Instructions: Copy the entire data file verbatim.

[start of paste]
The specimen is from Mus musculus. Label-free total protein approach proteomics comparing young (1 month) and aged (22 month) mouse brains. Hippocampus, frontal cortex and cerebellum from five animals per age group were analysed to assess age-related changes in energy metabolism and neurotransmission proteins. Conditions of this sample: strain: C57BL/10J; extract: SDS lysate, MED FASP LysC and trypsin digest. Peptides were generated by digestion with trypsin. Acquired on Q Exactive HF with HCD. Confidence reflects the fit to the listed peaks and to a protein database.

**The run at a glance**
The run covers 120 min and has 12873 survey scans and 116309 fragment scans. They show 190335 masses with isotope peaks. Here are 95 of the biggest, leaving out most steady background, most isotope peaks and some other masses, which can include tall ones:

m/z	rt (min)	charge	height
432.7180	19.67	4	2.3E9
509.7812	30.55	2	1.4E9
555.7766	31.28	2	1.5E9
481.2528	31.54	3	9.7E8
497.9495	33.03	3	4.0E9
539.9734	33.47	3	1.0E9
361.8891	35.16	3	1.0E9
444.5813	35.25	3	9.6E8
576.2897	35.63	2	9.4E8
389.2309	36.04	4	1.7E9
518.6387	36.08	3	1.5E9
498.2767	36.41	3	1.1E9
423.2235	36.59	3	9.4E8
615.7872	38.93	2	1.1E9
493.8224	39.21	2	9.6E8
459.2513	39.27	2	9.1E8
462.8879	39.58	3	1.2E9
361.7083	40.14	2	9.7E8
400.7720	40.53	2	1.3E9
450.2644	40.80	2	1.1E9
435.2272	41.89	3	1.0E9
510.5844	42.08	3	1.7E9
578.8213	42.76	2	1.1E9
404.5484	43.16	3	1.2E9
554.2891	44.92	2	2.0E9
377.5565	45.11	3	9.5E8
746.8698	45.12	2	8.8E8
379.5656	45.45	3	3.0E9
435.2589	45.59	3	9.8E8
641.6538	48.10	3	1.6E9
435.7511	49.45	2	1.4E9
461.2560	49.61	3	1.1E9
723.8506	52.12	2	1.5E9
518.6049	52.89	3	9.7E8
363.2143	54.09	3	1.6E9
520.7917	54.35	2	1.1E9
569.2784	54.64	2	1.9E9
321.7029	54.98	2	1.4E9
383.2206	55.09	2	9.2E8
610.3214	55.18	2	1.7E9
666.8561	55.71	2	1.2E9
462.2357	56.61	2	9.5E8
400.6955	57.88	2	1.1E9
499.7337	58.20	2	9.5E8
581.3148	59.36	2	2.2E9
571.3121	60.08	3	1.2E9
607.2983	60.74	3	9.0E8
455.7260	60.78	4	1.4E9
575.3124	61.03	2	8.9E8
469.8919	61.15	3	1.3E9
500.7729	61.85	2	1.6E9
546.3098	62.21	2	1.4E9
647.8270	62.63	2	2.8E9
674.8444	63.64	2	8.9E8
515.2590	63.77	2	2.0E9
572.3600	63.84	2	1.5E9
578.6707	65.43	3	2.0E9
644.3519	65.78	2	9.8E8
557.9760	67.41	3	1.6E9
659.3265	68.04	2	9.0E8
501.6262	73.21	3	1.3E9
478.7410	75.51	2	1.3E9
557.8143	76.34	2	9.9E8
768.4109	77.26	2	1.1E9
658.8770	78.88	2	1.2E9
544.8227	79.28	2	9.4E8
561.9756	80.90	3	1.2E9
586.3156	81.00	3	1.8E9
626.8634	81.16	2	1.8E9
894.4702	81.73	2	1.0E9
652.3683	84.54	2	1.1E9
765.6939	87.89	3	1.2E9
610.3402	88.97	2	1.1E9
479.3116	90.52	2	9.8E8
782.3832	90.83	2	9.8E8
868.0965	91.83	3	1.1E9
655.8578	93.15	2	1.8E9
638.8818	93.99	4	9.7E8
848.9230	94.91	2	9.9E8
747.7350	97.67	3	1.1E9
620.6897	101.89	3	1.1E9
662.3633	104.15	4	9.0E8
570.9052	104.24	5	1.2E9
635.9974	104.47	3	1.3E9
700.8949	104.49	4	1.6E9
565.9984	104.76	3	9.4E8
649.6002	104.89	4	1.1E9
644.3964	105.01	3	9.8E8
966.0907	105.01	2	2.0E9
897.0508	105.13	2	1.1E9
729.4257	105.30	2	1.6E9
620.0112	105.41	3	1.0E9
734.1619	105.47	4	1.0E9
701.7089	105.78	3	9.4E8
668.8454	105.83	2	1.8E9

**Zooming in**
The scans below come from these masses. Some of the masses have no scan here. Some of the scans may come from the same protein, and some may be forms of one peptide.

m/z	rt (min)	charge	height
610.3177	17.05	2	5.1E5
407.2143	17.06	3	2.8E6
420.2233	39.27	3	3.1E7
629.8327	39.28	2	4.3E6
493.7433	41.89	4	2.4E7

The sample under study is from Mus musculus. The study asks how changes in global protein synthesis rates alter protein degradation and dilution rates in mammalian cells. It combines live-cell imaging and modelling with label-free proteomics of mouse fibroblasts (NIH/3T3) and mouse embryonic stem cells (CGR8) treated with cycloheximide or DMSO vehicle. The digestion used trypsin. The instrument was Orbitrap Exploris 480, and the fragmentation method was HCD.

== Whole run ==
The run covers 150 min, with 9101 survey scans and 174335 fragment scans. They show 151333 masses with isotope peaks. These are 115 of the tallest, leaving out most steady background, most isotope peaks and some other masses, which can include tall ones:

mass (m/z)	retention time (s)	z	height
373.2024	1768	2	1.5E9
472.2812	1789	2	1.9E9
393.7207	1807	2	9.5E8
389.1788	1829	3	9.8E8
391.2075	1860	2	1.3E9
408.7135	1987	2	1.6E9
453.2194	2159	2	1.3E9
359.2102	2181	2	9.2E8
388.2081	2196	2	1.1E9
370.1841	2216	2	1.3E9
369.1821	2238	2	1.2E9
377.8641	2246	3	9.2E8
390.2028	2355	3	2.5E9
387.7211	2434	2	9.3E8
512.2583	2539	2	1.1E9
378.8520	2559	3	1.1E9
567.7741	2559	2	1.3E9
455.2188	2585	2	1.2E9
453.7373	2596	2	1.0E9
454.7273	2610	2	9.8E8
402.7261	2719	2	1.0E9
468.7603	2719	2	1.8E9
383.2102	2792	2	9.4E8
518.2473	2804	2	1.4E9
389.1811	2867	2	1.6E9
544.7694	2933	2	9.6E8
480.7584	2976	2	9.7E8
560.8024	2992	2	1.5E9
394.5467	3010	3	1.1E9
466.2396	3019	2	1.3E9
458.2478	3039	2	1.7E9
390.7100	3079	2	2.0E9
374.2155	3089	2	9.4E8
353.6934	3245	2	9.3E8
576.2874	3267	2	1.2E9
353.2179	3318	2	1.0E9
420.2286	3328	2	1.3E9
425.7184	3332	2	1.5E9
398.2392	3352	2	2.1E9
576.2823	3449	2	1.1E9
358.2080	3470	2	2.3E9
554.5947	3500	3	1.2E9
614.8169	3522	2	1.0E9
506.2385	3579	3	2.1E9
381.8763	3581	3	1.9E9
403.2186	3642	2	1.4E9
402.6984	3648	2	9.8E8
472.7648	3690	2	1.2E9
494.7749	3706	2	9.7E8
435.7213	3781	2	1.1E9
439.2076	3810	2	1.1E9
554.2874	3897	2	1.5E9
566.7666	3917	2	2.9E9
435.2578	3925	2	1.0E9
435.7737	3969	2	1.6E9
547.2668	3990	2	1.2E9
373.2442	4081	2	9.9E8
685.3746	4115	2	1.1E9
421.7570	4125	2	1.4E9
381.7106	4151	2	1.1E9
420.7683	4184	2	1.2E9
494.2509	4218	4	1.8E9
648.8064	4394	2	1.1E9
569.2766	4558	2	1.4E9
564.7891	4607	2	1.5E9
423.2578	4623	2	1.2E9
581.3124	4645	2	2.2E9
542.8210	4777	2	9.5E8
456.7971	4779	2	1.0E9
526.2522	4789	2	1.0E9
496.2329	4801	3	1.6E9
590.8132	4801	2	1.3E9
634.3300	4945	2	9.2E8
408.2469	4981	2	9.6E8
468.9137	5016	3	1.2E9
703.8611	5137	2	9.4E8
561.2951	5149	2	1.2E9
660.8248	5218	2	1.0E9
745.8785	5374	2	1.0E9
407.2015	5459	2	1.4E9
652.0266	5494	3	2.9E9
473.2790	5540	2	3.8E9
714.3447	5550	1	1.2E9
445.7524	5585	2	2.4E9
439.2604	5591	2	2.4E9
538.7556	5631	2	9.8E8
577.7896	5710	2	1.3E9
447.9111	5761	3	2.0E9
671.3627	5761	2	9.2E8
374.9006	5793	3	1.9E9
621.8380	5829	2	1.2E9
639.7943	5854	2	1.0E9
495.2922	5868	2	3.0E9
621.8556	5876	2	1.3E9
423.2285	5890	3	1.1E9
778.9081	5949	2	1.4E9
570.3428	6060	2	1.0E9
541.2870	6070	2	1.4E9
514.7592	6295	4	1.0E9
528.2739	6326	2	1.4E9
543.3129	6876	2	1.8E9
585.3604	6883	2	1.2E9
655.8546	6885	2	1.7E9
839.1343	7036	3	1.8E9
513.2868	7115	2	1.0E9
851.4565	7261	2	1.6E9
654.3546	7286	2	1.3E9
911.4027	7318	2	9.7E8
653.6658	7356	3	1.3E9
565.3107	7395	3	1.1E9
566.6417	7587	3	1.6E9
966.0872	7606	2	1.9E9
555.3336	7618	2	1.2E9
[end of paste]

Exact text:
The specimen is from Mus musculus. Label-free total protein approach proteomics comparing young (1 month) and aged (22 month) mouse brains. Hippocampus, frontal cortex and cerebellum from five animals per age group were analysed to assess age-related changes in energy metabolism and neurotransmission proteins. Conditions of this sample: strain: C57BL/10J; extract: SDS lysate, MED FASP LysC and trypsin digest. Peptides were generated by digestion with trypsin. Acquired on Q Exactive HF with HCD. Confidence reflects the fit to the listed peaks and to a protein database.

**The run at a glance**
The run covers 120 min and has 12873 survey scans and 116309 fragment scans. They show 190335 masses with isotope peaks. Here are 95 of the biggest, leaving out most steady background, most isotope peaks and some other masses, which can include tall ones:

m/z	rt (min)	charge	height
432.7180	19.67	4	2.3E9
509.7812	30.55	2	1.4E9
555.7766	31.28	2	1.5E9
481.2528	31.54	3	9.7E8
497.9495	33.03	3	4.0E9
539.9734	33.47	3	1.0E9
361.8891	35.16	3	1.0E9
444.5813	35.25	3	9.6E8
576.2897	35.63	2	9.4E8
389.2309	36.04	4	1.7E9
518.6387	36.08	3	1.5E9
498.2767	36.41	3	1.1E9
423.2235	36.59	3	9.4E8
615.7872	38.93	2	1.1E9
493.8224	39.21	2	9.6E8
459.2513	39.27	2	9.1E8
462.8879	39.58	3	1.2E9
361.7083	40.14	2	9.7E8
400.7720	40.53	2	1.3E9
450.2644	40.80	2	1.1E9
435.2272	41.89	3	1.0E9
510.5844	42.08	3	1.7E9
578.8213	42.76	2	1.1E9
404.5484	43.16	3	1.2E9
554.2891	44.92	2	2.0E9
377.5565	45.11	3	9.5E8
746.8698	45.12	2	8.8E8
379.5656	45.45	3	3.0E9
435.2589	45.59	3	9.8E8
641.6538	48.10	3	1.6E9
435.7511	49.45	2	1.4E9
461.2560	49.61	3	1.1E9
723.8506	52.12	2	1.5E9
518.6049	52.89	3	9.7E8
363.2143	54.09	3	1.6E9
520.7917	54.35	2	1.1E9
569.2784	54.64	2	1.9E9
321.7029	54.98	2	1.4E9
383.2206	55.09	2	9.2E8
610.3214	55.18	2	1.7E9
666.8561	55.71	2	1.2E9
462.2357	56.61	2	9.5E8
400.6955	57.88	2	1.1E9
499.7337	58.20	2	9.5E8
581.3148	59.36	2	2.2E9
571.3121	60.08	3	1.2E9
607.2983	60.74	3	9.0E8
455.7260	60.78	4	1.4E9
575.3124	61.03	2	8.9E8
469.8919	61.15	3	1.3E9
500.7729	61.85	2	1.6E9
546.3098	62.21	2	1.4E9
647.8270	62.63	2	2.8E9
674.8444	63.64	2	8.9E8
515.2590	63.77	2	2.0E9
572.3600	63.84	2	1.5E9
578.6707	65.43	3	2.0E9
644.3519	65.78	2	9.8E8
557.9760	67.41	3	1.6E9
659.3265	68.04	2	9.0E8
501.6262	73.21	3	1.3E9
478.7410	75.51	2	1.3E9
557.8143	76.34	2	9.9E8
768.4109	77.26	2	1.1E9
658.8770	78.88	2	1.2E9
544.8227	79.28	2	9.4E8
561.9756	80.90	3	1.2E9
586.3156	81.00	3	1.8E9
626.8634	81.16	2	1.8E9
894.4702	81.73	2	1.0E9
652.3683	84.54	2	1.1E9
765.6939	87.89	3	1.2E9
610.3402	88.97	2	1.1E9
479.3116	90.52	2	9.8E8
782.3832	90.83	2	9.8E8
868.0965	91.83	3	1.1E9
655.8578	93.15	2	1.8E9
638.8818	93.99	4	9.7E8
848.9230	94.91	2	9.9E8
747.7350	97.67	3	1.1E9
620.6897	101.89	3	1.1E9
662.3633	104.15	4	9.0E8
570.9052	104.24	5	1.2E9
635.9974	104.47	3	1.3E9
700.8949	104.49	4	1.6E9
565.9984	104.76	3	9.4E8
649.6002	104.89	4	1.1E9
644.3964	105.01	3	9.8E8
966.0907	105.01	2	2.0E9
897.0508	105.13	2	1.1E9
729.4257	105.30	2	1.6E9
620.0112	105.41	3	1.0E9
734.1619	105.47	4	1.0E9
701.7089	105.78	3	9.4E8
668.8454	105.83	2	1.8E9

**Zooming in**
The scans below come from these masses. Some of the masses have no scan here. Some of the scans may come from the same protein, and some may be forms of one peptide.

m/z	rt (min)	charge	height
610.3177	17.05	2	5.1E5
407.2143	17.06	3	2.8E6
420.2233	39.27	3	3.1E7
629.8327	39.28	2	4.3E6
493.7433	41.89	4	2.4E7

The sample under study is from Mus musculus. The study asks how changes in global protein synthesis rates alter protein degradation and dilution rates in mammalian cells. It combines live-cell imaging and modelling with label-free proteomics of mouse fibroblasts (NIH/3T3) and mouse embryonic stem cells (CGR8) treated with cycloheximide or DMSO vehicle. The digestion used trypsin. The instrument was Orbitrap Exploris 480, and the fragmentation method was HCD.

== Whole run ==
The run covers 150 min, with 9101 survey scans and 174335 fragment scans. They show 151333 masses with isotope peaks. These are 115 of the tallest, leaving out most steady background, most isotope peaks and some other masses, which can include tall ones:

mass (m/z)	retention time (s)	z	height
373.2024	1768	2	1.5E9
472.2812	1789	2	1.9E9
393.7207	1807	2	9.5E8
389.1788	1829	3	9.8E8
391.2075	1860	2	1.3E9
408.7135	1987	2	1.6E9
453.2194	2159	2	1.3E9
359.2102	2181	2	9.2E8
388.2081	2196	2	1.1E9
370.1841	2216	2	1.3E9
369.1821	2238	2	1.2E9
377.8641	2246	3	9.2E8
390.2028	2355	3	2.5E9
387.7211	2434	2	9.3E8
512.2583	2539	2	1.1E9
378.8520	2559	3	1.1E9
567.7741	2559	2	1.3E9
455.2188	2585	2	1.2E9
453.7373	2596	2	1.0E9
454.7273	2610	2	9.8E8
402.7261	2719	2	1.0E9
468.7603	2719	2	1.8E9
383.2102	2792	2	9.4E8
518.2473	2804	2	1.4E9
389.1811	2867	2	1.6E9
544.7694	2933	2	9.6E8
480.7584	2976	2	9.7E8
560.8024	2992	2	1.5E9
394.5467	3010	3	1.1E9
466.2396	3019	2	1.3E9
458.2478	3039	2	1.7E9
390.7100	3079	2	2.0E9
374.2155	3089	2	9.4E8
353.6934	3245	2	9.3E8
576.2874	3267	2	1.2E9
353.2179	3318	2	1.0E9
420.2286	3328	2	1.3E9
425.7184	3332	2	1.5E9
398.2392	3352	2	2.1E9
576.2823	3449	2	1.1E9
358.2080	3470	2	2.3E9
554.5947	3500	3	1.2E9
614.8169	3522	2	1.0E9
506.2385	3579	3	2.1E9
381.8763	3581	3	1.9E9
403.2186	3642	2	1.4E9
402.6984	3648	2	9.8E8
472.7648	3690	2	1.2E9
494.7749	3706	2	9.7E8
435.7213	3781	2	1.1E9
439.2076	3810	2	1.1E9
554.2874	3897	2	1.5E9
566.7666	3917	2	2.9E9
435.2578	3925	2	1.0E9
435.7737	3969	2	1.6E9
547.2668	3990	2	1.2E9
373.2442	4081	2	9.9E8
685.3746	4115	2	1.1E9
421.7570	4125	2	1.4E9
381.7106	4151	2	1.1E9
420.7683	4184	2	1.2E9
494.2509	4218	4	1.8E9
648.8064	4394	2	1.1E9
569.2766	4558	2	1.4E9
564.7891	4607	2	1.5E9
423.2578	4623	2	1.2E9
581.3124	4645	2	2.2E9
542.8210	4777	2	9.5E8
456.7971	4779	2	1.0E9
526.2522	4789	2	1.0E9
496.2329	4801	3	1.6E9
590.8132	4801	2	1.3E9
634.3300	4945	2	9.2E8
408.2469	4981	2	9.6E8
468.9137	5016	3	1.2E9
703.8611	5137	2	9.4E8
561.2951	5149	2	1.2E9
660.8248	5218	2	1.0E9
745.8785	5374	2	1.0E9
407.2015	5459	2	1.4E9
652.0266	5494	3	2.9E9
473.2790	5540	2	3.8E9
714.3447	5550	1	1.2E9
445.7524	5585	2	2.4E9
439.2604	5591	2	2.4E9
538.7556	5631	2	9.8E8
577.7896	5710	2	1.3E9
447.9111	5761	3	2.0E9
671.3627	5761	2	9.2E8
374.9006	5793	3	1.9E9
621.8380	5829	2	1.2E9
639.7943	5854	2	1.0E9
495.2922	5868	2	3.0E9
621.8556	5876	2	1.3E9
423.2285	5890	3	1.1E9
778.9081	5949	2	1.4E9
570.3428	6060	2	1.0E9
541.2870	6070	2	1.4E9
514.7592	6295	4	1.0E9
528.2739	6326	2	1.4E9
543.3129	6876	2	1.8E9
585.3604	6883	2	1.2E9
655.8546	6885	2	1.7E9
839.1343	7036	3	1.8E9
513.2868	7115	2	1.0E9
851.4565	7261	2	1.6E9
654.3546	7286	2	1.3E9
911.4027	7318	2	9.7E8
653.6658	7356	3	1.3E9
565.3107	7395	3	1.1E9
566.6417	7587	3	1.6E9
966.0872	7606	2	1.9E9
555.3336	7618	2	1.2E9